Scientists are trying to build emotionally intelligent interfaces. Image Credit: YouTube / BBC Earth Lab
Scientists at Cambridge University have been working on an emotive human-like robot known as Charles.
Designed to look like a middle-aged man and equipped with an array of servos that enable it to move different parts of its face, the eerily life-like robot is remarkably adept at duplicating human emotions.
To accomplish this, special software first analyzes video footage of a person performing an emotion and then replicates each individual movement using the servos in place of human facial muscles.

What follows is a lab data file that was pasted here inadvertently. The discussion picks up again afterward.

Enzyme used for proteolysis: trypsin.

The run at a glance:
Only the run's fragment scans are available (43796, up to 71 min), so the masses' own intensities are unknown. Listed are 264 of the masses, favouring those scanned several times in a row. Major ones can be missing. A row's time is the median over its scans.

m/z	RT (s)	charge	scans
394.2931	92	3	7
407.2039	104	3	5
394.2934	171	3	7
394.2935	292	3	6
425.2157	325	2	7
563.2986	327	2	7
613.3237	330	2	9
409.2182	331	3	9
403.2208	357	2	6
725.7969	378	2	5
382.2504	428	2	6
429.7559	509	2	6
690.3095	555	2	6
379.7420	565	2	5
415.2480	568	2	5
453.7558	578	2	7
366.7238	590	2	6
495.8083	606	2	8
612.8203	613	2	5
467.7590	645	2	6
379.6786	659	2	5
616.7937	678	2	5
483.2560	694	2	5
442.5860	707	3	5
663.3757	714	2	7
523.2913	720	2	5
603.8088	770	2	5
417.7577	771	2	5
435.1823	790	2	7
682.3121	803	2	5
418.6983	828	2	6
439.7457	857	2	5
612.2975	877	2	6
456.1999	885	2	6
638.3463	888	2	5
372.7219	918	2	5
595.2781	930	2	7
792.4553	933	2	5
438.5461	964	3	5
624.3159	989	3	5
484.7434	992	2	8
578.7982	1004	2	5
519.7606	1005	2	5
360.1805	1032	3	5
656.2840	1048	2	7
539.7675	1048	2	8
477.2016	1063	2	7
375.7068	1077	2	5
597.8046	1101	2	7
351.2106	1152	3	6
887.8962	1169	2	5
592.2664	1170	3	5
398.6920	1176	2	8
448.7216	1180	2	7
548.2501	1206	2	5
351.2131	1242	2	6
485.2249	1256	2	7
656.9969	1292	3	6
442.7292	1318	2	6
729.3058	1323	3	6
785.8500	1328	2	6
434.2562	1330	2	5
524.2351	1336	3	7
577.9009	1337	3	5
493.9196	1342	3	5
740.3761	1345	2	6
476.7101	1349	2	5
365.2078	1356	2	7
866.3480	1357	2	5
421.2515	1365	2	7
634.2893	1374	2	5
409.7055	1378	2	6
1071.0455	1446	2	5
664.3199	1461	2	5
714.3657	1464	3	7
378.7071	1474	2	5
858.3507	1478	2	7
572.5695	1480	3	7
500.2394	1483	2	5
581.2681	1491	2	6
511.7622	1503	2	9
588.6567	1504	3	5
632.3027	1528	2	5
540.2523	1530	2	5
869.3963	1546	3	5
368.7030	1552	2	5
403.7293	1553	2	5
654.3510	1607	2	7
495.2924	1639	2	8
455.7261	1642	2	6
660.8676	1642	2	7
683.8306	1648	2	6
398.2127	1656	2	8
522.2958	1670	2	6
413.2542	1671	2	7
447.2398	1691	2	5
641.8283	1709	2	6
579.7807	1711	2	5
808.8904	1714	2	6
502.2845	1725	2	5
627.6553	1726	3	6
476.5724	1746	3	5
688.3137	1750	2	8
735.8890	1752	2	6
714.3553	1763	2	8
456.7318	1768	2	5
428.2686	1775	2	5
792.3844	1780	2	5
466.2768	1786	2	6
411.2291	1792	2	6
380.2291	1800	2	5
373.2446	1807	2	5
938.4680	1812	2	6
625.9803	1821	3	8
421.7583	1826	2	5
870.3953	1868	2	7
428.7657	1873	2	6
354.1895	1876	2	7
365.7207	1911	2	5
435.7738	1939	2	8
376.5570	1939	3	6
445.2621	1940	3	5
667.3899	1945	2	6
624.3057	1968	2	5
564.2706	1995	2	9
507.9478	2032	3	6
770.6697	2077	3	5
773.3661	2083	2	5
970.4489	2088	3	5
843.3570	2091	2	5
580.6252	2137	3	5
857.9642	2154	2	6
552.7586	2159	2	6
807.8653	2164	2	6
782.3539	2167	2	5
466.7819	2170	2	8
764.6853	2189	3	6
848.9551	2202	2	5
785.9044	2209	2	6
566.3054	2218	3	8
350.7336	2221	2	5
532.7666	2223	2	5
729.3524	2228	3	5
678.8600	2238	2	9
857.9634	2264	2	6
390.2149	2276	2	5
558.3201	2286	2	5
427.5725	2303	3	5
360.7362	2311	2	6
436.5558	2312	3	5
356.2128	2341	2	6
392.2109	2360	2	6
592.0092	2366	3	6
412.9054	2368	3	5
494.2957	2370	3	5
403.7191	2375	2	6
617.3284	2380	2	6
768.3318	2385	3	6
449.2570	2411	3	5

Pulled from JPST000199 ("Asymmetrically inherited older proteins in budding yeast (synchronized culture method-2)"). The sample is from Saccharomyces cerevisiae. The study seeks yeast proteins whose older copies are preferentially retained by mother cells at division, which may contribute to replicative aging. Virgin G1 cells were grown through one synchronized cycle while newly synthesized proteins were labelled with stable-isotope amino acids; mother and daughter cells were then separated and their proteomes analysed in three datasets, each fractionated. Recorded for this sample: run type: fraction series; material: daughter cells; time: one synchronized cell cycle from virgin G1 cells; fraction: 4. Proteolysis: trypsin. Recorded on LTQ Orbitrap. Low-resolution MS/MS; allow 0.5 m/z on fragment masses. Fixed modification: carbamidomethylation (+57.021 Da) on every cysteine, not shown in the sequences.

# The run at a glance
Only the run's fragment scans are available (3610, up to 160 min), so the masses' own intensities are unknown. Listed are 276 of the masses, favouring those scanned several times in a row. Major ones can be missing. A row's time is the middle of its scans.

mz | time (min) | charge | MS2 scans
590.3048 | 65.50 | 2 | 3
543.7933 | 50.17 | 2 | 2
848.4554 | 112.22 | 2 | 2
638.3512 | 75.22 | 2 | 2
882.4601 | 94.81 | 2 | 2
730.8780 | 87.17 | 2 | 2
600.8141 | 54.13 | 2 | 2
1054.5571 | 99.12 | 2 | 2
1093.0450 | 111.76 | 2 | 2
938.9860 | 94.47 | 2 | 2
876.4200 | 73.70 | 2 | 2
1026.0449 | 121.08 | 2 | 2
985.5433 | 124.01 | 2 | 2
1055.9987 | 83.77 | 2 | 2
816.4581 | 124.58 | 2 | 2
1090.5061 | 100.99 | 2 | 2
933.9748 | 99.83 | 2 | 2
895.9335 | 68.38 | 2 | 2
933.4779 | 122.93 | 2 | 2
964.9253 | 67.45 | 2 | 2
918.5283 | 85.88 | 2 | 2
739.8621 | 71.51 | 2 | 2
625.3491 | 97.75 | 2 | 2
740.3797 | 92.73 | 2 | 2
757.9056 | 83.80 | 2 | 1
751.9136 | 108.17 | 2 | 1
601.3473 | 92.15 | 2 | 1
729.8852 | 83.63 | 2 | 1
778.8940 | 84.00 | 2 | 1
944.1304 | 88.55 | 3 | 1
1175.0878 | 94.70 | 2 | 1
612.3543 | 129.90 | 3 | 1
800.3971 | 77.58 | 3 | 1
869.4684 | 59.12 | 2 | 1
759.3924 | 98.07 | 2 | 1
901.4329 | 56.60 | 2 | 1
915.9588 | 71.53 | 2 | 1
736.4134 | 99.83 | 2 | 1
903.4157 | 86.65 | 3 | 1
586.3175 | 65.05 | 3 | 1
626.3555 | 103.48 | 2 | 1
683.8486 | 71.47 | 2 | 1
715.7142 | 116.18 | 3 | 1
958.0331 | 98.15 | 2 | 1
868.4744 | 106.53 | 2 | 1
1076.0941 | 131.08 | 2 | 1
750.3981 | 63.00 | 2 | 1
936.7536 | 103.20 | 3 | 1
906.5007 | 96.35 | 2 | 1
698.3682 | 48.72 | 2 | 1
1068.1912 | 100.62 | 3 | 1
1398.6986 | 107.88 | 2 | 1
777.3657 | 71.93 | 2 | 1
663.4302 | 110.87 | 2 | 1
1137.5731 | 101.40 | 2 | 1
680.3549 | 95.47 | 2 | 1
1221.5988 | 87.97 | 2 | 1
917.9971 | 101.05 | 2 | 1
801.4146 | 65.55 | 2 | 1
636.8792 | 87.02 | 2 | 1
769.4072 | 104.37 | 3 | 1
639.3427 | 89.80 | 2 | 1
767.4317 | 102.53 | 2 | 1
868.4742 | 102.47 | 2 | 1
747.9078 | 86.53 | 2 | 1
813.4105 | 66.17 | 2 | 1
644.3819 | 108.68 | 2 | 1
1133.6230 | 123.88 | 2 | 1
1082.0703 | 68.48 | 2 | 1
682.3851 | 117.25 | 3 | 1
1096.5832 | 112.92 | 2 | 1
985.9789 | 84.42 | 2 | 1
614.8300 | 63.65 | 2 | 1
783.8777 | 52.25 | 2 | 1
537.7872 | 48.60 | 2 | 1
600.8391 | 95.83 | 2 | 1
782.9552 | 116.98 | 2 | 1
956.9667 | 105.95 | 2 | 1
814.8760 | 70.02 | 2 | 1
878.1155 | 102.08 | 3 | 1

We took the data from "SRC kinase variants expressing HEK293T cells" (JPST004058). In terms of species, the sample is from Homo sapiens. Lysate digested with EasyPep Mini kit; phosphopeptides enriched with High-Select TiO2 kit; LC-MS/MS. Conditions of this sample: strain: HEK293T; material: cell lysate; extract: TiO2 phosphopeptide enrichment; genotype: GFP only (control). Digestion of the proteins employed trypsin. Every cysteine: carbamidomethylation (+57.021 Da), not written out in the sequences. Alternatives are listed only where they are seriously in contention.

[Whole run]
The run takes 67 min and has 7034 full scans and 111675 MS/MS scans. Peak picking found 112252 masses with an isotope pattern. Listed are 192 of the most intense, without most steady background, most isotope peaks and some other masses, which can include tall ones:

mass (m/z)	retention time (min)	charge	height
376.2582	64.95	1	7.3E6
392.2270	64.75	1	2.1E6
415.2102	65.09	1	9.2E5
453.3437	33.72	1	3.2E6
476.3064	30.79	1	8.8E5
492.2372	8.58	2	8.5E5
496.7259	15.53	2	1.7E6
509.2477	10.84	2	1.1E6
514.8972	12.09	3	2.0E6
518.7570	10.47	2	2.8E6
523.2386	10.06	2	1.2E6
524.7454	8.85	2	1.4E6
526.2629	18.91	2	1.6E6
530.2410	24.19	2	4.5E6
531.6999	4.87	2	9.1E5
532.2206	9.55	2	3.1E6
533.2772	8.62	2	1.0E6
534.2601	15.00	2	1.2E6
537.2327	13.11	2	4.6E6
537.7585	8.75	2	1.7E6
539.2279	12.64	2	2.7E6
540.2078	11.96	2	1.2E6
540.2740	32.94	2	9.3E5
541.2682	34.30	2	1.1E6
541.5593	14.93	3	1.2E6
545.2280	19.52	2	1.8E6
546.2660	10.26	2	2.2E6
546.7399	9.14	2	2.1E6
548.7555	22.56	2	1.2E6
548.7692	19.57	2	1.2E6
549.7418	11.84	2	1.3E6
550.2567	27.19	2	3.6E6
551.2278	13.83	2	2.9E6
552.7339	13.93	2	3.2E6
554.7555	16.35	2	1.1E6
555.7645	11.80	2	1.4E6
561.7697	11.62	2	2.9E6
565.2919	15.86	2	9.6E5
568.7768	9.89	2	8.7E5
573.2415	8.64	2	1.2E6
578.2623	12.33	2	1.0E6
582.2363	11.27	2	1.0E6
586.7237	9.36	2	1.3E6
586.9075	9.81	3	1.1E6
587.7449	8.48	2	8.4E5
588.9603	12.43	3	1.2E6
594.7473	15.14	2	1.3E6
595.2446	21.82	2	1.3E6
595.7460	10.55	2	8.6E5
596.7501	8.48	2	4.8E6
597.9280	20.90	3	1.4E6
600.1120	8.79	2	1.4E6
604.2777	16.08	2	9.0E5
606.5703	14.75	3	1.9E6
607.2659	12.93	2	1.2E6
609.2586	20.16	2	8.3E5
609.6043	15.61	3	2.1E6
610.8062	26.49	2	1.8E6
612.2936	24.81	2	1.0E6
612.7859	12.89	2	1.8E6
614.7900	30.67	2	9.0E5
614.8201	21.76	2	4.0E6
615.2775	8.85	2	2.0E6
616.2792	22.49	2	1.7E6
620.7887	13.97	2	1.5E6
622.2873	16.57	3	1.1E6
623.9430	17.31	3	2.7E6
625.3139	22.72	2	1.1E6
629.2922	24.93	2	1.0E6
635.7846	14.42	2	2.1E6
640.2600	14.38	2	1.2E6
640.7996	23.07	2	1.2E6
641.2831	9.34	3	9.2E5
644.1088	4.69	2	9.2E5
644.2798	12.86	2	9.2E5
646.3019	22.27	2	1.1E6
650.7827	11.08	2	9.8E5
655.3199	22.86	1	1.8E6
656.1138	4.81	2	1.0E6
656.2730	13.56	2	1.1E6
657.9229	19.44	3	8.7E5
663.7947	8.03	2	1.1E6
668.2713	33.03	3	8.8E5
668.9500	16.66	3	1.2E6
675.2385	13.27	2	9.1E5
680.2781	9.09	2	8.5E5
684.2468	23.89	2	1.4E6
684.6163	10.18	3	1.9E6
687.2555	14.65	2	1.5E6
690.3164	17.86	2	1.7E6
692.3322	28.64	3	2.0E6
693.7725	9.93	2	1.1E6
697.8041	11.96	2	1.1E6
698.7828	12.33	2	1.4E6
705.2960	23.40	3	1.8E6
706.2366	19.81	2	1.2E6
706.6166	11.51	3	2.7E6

"We've been interested in seeing if we can give computers the ability to understand social signals, to understand facial expressions, tone of voice, body posture and gesture," said Prof Peter Robinson.
"We thought it would also be interesting to see if the computer system, the machine, could actually exhibit those same characteristics , and see if people engage with it more because it is showing the sort of responses in it's facial expressions that a person would show. So we had Charles made."
Despite his sophistication however, Charles still moves in a rather awkward, robotic way.
"Our control programmes are just not quite fine enough and the monitoring of the human face we're using at the moment is just not quite good enough and so it looks unnatural," said Prof Robinson.